Potatoes are one of my favorite vegetables to harvest. I’m not sure why because they do require some labor to dig and in most areas need to be harvested in the hottest part of the summer. The fact that you can’t see them (until dug) provide that “surprise” factor that only gardeners can appreciate. Questions like how many, how big, and will it be a big harvest are all queries that get answered once you go diggin’ for them.
Our family has grown potatoes since I was a young kid helping my dad in the garden. I was always looking for that one big potato that was larger than the rest of ‘em. Today I still look for that big one, but big is not always better. The smaller “new potatoes” are the prized ones when it comes to flavor and you can start “stealing” a few from the garden about the time the plants finish blooming.
This year I grew a cultivar called Yukon Gold. These potatoes have a gold colored center with a buttery-tasting waxy flesh. They taste great boiled or baked. They mature in about 90 – 100 days.
Contrary to some beliefs, potatoes are easy to grow and don’t require a large space. You can even grow them in containers or trash cans. Here's a short video I found on the subject.
Potatoes can tolerate a variety of soils, but prefer soil that’s loose and well drained since their roots grow deep. I like to mix in some peat moss to the planting area because not only does it help fluff up the soil a little, it adds some acidity to the soil that potato plants prefer. In addition, I add a little fertilizer that’s high in phosphorus (the 2nd number on the bag of fertilizer) prior to planting. Phosphorous is good for root crops like potatoes.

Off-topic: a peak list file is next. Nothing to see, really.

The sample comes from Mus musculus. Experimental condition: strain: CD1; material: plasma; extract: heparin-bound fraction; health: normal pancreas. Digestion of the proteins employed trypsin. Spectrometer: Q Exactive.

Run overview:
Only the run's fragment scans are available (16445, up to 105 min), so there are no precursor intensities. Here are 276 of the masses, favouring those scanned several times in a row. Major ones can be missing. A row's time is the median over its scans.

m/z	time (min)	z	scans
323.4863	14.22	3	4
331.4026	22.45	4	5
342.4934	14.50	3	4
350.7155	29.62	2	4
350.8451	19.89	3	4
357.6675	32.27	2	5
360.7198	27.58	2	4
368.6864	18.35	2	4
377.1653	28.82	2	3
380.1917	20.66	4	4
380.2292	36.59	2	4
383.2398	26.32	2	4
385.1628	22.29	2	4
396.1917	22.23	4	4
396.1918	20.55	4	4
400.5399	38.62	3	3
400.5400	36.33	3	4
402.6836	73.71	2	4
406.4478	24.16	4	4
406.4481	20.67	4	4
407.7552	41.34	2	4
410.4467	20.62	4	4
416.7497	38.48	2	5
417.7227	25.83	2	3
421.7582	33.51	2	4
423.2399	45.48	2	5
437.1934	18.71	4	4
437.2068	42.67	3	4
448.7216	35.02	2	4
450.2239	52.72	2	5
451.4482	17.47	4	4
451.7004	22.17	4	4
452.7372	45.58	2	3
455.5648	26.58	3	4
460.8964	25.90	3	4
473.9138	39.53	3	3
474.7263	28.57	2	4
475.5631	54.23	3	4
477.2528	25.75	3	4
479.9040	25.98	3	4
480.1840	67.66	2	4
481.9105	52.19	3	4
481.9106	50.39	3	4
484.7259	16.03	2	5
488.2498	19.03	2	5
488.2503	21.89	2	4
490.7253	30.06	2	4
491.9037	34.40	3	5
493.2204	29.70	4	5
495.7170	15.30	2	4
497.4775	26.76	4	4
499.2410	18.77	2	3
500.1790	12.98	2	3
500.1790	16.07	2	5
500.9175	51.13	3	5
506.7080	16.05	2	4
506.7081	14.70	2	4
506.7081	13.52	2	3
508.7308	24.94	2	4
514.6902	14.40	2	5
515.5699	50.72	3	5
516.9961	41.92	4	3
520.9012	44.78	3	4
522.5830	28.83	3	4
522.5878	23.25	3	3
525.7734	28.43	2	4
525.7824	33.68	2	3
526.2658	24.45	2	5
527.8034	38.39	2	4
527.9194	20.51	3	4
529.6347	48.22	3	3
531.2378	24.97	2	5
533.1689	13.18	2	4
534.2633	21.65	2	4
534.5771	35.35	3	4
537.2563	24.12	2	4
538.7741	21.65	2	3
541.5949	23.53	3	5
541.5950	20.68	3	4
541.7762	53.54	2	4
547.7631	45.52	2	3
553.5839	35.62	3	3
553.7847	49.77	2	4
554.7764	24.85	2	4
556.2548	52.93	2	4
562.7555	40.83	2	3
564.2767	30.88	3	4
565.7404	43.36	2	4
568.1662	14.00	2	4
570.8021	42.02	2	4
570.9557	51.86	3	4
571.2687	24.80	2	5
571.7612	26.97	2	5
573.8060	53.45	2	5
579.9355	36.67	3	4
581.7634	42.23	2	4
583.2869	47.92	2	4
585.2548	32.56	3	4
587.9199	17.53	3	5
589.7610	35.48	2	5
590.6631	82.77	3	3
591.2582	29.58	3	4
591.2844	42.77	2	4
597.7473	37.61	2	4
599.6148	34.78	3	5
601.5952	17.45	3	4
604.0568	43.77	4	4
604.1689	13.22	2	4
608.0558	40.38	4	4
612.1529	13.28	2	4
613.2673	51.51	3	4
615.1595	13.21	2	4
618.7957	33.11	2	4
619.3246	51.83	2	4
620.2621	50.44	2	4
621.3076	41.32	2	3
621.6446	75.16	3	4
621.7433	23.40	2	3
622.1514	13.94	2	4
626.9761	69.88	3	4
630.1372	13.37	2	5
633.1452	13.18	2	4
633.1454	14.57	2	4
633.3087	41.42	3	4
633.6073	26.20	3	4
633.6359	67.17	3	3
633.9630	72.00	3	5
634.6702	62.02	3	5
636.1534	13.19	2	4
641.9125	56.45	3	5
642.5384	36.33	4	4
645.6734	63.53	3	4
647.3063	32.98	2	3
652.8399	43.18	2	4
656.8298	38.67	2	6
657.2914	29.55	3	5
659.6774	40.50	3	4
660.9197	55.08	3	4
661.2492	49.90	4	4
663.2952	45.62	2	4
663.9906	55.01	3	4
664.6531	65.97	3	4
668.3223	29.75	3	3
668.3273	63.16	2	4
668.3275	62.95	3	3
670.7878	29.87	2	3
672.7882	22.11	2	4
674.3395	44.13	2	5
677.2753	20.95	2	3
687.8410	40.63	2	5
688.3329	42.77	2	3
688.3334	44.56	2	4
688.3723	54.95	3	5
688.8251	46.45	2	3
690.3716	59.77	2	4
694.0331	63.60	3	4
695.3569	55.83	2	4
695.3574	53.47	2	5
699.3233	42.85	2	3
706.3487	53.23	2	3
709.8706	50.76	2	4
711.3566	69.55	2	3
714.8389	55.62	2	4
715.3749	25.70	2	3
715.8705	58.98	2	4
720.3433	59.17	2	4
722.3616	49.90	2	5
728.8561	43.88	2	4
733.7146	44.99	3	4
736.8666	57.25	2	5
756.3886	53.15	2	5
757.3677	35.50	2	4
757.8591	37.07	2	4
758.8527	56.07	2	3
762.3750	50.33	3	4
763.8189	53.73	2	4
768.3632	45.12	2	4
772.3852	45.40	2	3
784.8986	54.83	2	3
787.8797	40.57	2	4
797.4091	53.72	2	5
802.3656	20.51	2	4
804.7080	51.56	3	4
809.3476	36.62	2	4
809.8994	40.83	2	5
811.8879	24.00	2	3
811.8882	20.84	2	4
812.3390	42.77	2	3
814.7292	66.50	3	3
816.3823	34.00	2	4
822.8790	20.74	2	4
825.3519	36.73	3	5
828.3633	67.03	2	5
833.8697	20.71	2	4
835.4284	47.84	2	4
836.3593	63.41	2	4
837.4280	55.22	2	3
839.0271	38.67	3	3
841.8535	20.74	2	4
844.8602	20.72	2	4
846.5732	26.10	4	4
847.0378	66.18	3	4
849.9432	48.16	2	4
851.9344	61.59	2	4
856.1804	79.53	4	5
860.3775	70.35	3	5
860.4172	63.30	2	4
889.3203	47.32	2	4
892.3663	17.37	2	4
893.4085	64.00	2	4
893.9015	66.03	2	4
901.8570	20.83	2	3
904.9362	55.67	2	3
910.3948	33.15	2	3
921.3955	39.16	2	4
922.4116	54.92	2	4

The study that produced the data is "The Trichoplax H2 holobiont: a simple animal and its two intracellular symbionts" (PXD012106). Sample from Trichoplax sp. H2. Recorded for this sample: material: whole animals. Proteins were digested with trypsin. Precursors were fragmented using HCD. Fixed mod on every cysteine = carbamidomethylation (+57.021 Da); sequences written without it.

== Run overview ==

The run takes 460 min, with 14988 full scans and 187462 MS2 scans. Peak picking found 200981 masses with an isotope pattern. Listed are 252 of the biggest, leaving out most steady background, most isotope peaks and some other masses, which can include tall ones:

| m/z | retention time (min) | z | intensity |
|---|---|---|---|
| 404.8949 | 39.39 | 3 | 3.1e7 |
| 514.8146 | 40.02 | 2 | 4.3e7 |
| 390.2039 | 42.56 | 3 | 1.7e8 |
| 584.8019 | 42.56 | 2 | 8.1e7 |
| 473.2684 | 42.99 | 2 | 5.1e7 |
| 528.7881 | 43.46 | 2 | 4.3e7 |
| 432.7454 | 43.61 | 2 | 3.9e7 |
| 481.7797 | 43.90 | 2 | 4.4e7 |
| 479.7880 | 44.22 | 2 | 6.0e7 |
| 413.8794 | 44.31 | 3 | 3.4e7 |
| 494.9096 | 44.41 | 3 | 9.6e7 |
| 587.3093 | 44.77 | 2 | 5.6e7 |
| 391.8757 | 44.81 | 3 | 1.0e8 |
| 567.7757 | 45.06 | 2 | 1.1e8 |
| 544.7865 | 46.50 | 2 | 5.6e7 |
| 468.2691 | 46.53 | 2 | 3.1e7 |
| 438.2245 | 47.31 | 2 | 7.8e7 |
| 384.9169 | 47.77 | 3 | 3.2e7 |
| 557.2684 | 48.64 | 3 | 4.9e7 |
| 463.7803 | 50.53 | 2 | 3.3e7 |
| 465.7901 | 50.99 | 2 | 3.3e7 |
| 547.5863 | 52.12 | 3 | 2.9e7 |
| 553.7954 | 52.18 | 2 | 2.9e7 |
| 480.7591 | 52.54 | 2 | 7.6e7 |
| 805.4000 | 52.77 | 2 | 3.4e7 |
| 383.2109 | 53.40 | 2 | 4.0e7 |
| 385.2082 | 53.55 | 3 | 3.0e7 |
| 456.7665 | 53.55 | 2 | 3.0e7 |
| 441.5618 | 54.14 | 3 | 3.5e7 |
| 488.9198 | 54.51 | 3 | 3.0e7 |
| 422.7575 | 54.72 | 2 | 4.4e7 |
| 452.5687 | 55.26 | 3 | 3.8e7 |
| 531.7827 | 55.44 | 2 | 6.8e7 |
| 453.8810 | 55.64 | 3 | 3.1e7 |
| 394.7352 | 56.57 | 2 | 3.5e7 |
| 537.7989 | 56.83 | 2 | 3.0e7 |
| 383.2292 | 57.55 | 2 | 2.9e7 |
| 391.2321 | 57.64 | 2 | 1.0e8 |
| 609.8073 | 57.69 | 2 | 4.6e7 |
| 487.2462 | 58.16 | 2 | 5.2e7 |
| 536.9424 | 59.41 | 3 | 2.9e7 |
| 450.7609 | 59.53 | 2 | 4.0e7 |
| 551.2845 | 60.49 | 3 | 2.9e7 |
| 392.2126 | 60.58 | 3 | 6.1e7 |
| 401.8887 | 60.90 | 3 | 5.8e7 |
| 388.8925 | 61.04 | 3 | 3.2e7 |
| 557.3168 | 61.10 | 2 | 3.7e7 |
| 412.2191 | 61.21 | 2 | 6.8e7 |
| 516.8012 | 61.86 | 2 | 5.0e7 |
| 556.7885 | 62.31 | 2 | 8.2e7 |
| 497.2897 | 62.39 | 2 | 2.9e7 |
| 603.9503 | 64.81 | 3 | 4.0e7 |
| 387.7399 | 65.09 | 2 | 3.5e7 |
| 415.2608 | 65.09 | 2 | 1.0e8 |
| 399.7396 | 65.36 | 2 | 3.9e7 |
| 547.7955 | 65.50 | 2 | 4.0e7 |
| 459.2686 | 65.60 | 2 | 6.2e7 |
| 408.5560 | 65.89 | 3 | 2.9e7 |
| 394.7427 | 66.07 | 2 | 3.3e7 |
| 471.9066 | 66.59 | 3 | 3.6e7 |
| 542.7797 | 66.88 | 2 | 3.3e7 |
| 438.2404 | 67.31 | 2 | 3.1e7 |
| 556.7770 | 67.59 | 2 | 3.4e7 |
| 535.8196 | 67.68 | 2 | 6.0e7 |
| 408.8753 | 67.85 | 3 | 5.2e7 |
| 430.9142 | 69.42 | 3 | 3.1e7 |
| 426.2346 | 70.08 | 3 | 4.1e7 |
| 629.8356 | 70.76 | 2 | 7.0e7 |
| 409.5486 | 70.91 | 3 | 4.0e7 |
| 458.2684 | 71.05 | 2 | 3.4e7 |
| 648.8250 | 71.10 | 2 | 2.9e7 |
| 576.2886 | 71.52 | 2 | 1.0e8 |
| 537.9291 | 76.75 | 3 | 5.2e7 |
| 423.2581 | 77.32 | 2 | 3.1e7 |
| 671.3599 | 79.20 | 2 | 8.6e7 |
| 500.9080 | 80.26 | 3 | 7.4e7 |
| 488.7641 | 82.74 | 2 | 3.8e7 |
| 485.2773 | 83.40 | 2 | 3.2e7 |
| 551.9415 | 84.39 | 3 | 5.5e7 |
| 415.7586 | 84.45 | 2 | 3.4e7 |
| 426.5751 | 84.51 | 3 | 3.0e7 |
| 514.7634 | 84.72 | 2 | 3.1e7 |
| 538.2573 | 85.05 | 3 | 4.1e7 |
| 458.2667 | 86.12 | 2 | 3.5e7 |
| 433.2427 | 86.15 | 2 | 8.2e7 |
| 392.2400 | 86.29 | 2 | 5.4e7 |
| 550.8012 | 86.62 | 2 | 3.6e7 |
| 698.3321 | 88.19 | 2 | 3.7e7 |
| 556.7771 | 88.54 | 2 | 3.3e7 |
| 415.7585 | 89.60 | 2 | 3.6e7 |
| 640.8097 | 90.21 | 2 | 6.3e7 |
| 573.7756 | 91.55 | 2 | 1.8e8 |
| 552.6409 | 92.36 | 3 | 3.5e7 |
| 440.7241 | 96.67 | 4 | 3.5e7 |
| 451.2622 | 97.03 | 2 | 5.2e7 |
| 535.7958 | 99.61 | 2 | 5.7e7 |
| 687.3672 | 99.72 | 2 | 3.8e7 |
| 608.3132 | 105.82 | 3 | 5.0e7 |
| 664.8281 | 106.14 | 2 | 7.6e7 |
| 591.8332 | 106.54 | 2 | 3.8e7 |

Potatoes grow best when planted in early spring. I plant mine about 3 weeks before my areas last frost date. A couple days prior to planting, cut the seed potatoes into pieces so that each piece has at least two eyes. Let the cut pieces sit for about two or three days so the raw edges can dry out. This reduces the risk of rotting in the ground prior to sprouting; or you can do as I do and plant the whole seed potato. From my experience the plants seem to come up a little quicker with more vigor and less chance of rotting when planting the whole seed potato.
There are a variety of ways to plant potatoes. I plant them in a shallow trench row 3-4 inches deep and about 10 – 12 inches apart, and cover them with about 2 inches of soil. I continue to rake soil around the base of the plant as they grow. Eventually this will form a mound or hill around the plant. Another option is to form a mound first and plant the potato 3-4” deep in the mound. I’ve done it both ways with no difference in the results.
Early harvest can begin soon after the potato plant blooms – just reach down a few inches from the base of the plant and scratch into the soil until you feel a potato. Grab what you need and fix the disturbed soil to protect the remaining potatoes and off you go. The rest of the potatoes can be harvested soon after the plants begin to fade and die in the summer.
Potatoes store for months if kept in a cool dark place away from the sun. I store mine in a old bushel basket in the corner of the garage. Check periodically for any rotten ones and throw them out as necessary.
Canning potatoes is another method of storing them. Here are instructions on how to do that – http://www.simplycanning.com/canning-potatoes.html
You can buy seed potatoes at your local garden center in late winter / early spring or if interested in getting a different variety than what’s offered locally, check out: http://www.potatogarden.com/
Potatoes are easy to grow, they store well, they're fun to harvest and taste great! What more could you ask for?